The Chokecherry Festival was just beginning to be a gleam in the Williston eye when Amy Krueger became the new director of the Williston Convention and Visitors Bureau.
Shepherding that new signature event, and revitalizing the already existing standby, Band Day, were among her first tasks.Both have grown tremendously under Krueger’s leadership, and remain near and dear to her, as she counts them among her first wins for the community.
Krueger has since helped bring about a number of new events for Williston, as well as saving some that were in peril. She was just recognized for that long-standing record of success, earning the Governor’s Legend Award for Travel and Tourism Industry Leader. Krueger was one of five receiving awards statewide.
“It’s our pleasure to recognize these exceptional leaders who work hard every day to showcase our state to travelers, making tourism one of North Dakota’s leading industries,” Gov. Doug Burgum said. “Their creativity and commitment play an essential role in attracting visitors to our great state. We’re deeply grateful for their vision for creating first-class destinations and their outstanding service to our visitors.”
Krueger said she was humbled to receive the award, particularly as she considers the many who have helped mentor her both locally and statewide.
“It’s just such an honor,” she said.
Band Day got a big boost from an idea that began with bringing in professional guest bands and NFL drumlines. These groups often also take the time to conduct master classes with area youths while they are in town.
Challenges, however, began just as quickly for Krueger as successes. The boom was heading toward full speed about the same time she came on board. In one blink of the community’s collective eye, Williston hotels exploded from six to 22.
“Managing those things for both the community and hotels and the events using those hotels was a challenge,” she said, “but there’s a great satisfaction in growing our community from a tourism standpoint.”
Then, after all that explosive growth, there was a big and sharp downturn to get through as well. This dramatically and suddenly reduced revenue to CVB programs, but Krueger did not let that kill off new and vibrant community events.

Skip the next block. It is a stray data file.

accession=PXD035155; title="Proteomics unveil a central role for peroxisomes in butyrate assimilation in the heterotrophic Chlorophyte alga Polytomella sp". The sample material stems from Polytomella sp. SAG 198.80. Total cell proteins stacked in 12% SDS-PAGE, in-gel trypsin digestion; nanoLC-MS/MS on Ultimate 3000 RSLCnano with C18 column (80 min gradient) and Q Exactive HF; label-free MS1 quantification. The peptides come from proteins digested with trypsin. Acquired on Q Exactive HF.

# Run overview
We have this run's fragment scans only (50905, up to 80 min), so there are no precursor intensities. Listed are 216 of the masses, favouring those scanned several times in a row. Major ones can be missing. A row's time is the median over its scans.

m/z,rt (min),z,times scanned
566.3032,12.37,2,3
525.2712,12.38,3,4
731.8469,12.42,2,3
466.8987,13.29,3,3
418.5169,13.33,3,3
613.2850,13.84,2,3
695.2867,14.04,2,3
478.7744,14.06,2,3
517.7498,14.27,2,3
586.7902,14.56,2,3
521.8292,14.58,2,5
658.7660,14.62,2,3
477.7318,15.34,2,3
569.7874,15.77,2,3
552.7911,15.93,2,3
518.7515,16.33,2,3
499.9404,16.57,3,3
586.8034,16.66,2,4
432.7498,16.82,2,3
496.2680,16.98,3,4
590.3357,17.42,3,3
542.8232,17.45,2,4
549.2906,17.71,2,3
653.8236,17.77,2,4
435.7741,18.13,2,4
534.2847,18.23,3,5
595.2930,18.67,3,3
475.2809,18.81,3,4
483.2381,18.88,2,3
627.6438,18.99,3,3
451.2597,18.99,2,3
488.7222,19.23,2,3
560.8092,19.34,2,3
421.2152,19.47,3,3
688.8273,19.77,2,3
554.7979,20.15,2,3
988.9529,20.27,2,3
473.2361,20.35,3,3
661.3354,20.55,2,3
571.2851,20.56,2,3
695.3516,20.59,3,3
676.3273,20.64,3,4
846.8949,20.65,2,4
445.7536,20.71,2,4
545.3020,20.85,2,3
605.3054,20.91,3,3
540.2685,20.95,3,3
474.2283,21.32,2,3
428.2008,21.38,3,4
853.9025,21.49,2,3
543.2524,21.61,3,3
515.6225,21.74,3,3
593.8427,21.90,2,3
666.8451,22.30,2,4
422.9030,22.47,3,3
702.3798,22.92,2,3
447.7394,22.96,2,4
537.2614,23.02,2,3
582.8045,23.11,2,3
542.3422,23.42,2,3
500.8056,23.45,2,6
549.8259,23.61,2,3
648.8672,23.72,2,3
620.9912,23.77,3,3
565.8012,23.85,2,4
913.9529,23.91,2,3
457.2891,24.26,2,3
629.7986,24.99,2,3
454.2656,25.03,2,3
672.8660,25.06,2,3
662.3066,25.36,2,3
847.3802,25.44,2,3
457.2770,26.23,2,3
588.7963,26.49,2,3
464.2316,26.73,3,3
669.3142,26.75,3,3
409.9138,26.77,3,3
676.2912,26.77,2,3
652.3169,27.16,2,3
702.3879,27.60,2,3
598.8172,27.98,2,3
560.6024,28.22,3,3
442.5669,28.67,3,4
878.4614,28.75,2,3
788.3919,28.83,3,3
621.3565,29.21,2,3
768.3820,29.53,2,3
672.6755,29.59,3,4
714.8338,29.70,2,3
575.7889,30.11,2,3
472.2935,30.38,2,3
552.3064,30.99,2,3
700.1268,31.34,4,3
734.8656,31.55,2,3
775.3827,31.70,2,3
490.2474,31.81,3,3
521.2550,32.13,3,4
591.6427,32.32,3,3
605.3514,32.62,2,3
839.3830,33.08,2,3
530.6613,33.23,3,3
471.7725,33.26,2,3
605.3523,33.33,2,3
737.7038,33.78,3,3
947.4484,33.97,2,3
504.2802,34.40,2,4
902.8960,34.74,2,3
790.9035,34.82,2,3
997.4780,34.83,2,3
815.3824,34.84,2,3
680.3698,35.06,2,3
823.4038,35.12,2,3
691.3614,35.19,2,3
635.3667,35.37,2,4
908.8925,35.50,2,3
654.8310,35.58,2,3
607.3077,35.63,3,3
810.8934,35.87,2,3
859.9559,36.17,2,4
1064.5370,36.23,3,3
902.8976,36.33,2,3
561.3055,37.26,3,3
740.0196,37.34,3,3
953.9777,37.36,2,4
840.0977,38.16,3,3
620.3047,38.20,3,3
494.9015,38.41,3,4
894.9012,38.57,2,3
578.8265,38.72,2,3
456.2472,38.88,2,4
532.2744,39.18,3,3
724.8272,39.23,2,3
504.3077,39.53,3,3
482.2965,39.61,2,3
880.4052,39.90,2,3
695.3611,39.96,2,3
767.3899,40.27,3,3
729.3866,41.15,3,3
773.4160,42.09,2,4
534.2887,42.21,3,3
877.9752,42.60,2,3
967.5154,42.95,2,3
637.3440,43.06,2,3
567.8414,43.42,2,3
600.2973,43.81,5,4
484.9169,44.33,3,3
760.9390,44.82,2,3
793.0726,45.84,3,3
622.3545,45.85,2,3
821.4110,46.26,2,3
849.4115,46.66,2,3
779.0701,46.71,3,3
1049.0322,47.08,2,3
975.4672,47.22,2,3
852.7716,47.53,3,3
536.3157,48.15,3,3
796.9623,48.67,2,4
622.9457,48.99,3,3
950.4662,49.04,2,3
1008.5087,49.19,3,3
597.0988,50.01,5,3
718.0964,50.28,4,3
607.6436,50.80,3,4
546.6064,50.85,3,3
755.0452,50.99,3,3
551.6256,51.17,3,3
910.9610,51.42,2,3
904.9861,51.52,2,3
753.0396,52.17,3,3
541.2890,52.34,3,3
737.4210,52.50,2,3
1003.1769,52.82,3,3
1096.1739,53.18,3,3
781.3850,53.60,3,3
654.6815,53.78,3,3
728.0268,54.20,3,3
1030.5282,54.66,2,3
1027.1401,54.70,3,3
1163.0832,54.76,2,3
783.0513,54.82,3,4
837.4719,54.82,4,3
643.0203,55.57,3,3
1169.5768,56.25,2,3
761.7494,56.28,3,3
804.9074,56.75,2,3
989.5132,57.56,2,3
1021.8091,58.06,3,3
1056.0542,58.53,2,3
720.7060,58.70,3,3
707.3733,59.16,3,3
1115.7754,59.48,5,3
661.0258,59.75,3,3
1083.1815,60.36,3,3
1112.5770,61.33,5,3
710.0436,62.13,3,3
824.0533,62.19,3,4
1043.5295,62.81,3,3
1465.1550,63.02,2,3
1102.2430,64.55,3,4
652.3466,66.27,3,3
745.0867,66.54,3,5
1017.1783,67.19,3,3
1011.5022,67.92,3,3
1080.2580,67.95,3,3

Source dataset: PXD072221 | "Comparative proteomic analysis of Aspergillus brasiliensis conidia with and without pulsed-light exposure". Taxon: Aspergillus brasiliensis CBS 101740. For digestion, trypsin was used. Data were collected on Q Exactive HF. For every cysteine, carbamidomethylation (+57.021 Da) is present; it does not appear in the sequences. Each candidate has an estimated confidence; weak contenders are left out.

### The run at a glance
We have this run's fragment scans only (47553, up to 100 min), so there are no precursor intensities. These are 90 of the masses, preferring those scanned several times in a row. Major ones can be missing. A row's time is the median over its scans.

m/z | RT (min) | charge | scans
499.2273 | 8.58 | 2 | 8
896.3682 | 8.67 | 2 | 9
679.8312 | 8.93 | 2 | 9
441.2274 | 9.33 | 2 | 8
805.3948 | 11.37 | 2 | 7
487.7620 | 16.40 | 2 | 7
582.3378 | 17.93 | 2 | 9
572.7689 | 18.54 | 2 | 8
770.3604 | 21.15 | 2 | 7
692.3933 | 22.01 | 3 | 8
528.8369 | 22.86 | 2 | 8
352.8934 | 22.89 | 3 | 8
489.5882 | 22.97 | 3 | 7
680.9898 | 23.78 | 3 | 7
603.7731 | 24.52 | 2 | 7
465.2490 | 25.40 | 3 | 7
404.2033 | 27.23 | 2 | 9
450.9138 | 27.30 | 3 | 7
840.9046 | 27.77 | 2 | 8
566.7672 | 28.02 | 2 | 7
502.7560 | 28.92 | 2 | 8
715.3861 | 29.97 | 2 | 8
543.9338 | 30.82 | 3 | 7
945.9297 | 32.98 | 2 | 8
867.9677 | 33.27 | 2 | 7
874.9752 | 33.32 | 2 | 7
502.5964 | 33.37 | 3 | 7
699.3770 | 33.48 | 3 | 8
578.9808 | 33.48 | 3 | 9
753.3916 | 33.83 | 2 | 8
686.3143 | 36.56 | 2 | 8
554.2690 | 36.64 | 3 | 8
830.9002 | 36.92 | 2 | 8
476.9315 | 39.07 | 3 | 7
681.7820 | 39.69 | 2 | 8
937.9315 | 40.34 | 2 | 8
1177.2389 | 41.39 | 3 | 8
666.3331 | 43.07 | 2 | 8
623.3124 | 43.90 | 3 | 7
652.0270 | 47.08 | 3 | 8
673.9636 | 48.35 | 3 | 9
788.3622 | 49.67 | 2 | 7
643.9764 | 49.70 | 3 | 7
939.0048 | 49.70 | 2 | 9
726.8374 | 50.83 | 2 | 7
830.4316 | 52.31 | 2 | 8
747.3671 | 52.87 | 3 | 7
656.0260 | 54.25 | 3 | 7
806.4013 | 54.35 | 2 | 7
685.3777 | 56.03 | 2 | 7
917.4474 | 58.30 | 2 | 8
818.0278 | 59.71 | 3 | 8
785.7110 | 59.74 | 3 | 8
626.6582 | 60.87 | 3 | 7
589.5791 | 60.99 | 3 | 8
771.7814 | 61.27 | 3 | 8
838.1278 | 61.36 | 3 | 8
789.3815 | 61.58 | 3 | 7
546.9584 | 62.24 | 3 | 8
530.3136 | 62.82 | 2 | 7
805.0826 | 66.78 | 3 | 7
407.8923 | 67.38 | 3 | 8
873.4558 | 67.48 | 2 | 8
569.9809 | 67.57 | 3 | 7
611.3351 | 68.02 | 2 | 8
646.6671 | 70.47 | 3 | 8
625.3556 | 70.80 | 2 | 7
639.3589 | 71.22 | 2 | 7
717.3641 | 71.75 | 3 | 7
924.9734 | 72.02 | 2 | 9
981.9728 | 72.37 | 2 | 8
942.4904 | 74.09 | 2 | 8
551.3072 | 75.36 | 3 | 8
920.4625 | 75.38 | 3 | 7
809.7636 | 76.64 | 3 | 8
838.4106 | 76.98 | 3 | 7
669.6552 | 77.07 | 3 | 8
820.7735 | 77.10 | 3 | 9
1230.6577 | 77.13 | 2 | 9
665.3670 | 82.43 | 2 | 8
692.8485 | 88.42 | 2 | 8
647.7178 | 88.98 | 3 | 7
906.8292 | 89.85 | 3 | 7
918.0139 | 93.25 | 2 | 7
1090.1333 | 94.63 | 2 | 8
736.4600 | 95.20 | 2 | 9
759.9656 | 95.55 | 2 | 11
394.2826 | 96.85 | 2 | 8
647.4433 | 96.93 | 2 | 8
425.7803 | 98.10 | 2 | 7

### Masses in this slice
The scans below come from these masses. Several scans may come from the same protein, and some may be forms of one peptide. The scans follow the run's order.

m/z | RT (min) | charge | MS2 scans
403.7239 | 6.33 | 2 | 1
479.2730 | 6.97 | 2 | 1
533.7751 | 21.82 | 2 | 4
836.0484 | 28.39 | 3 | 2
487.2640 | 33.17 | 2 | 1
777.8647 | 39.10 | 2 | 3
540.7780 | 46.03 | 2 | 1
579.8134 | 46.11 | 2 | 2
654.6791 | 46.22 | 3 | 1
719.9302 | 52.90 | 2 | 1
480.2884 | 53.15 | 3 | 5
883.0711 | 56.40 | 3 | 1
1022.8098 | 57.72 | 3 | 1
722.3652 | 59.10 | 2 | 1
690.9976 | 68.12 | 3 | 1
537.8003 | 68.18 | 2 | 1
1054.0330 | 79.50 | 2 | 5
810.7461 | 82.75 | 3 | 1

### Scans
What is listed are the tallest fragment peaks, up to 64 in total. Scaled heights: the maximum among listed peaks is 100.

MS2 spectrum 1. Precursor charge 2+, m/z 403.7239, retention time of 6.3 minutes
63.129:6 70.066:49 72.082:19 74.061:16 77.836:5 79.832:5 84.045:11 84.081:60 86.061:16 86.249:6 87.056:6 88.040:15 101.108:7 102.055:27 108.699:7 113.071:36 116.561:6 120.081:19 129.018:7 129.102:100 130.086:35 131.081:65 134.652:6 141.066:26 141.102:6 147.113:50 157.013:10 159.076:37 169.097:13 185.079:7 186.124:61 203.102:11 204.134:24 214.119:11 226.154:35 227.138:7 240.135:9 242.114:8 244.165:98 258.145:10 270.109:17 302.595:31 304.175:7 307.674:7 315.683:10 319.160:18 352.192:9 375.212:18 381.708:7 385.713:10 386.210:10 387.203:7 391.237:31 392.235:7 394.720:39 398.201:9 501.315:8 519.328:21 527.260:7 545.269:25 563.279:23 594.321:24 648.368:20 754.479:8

Krueger kept a business-minded approach to it all. She made some internal and external adjustments to cut expenses and bring the budget in line with what the CVB would be able to do, preserving as much as possible. She also took a look at the revenue side of things, looking for ways to boost that.
The CVB added Bingo in October of last year, which is now offered on Friday nights in the winter and will switch to Wednesdays in the summer. And they added new flexibility to their sponsorships, so that companies could sponsor all of the CVB’s annual events in one large donation, instead of each individually.
Despite the downturn in revenue, Chokecherry Festival, Band Day and many other events were able to go forward more or less as usual.
The chainsaw carvers, who gained acclaim the year before, also came back last year to transform more dead tree stumps in Harmon Park. These were casualties of Dutch Elm disease, which many believe was brought in by firewood from out of state during the boom. The statues have since become a tourist stop in Williston, with many stopping by to take selfies with Alice in Wonderland figures.
Krueger said a big key to the Williston CVB’s success goes back to the creative and dedicated efforts of her team.
“It takes an army,” she said. “And I really appreciate all my mentors both community and statewide who have helped me in the industry, as well as my staff and board. And I appreciate my husband, of course. I would not be where I am today if he didn’t allow me to be a little crazy.”
Krueger added that she particularly appreciates her board members. They have kept an open mind, allowing her CVB team to develop unique events designed to turn Williston into a popular destination.
“Not every CVB board does that,” she said. “So I appreciate our board letting us do that in our community.”
The Bakken X-Trek is among recent examples. The event takes advantage of the topography of Spring Lake park to put on an out-of-the-box obstacle course that challenges hardcore runners everywhere. The event is becoming increasingly popular.
This year, the CVB is looking at sponsoring a walleye tournament for the first time, and they are getting ready to kick off another paddle fishing season.
Last year anglers from 37 states and Canadian provinces and 190 communities in North Dakota purchased more than 3,300 paddlefish licenses and converged on northwest North Dakota for the annual paddlefishing season.
That season might have gone much differently than in previous years, but for Krueger and her team. North Star had decided it could not continue the fish-cleaning service, where paddlefish eggs are collected each year from the fish caught during the season.
Fish and Game officials annually use the paddlefishing season to collect biological data about how the fish are doing. The 1,000 fish harvested for that purpose were cleaned by North Star Caviar, which was allowed to collect the eggs to sell. The proceeds from the sale of the caviar made from those eggs helped fund quality of life and wildlife habitat grants throughout the region.
Krueger, working with her board, multiple contractors and the North Dakota Game and Fish department, ensured that the service, which has become integral to the season, would continue as usual.
Krueger has recently finished the Certified Destination Management Executive program; served on the Upper Midwest CVB board; served as president of Destination Marketing Association of North Dakota; and serves on the Downtowners Association Board of Directors in order to better market Williston’s historic downtown as a destination.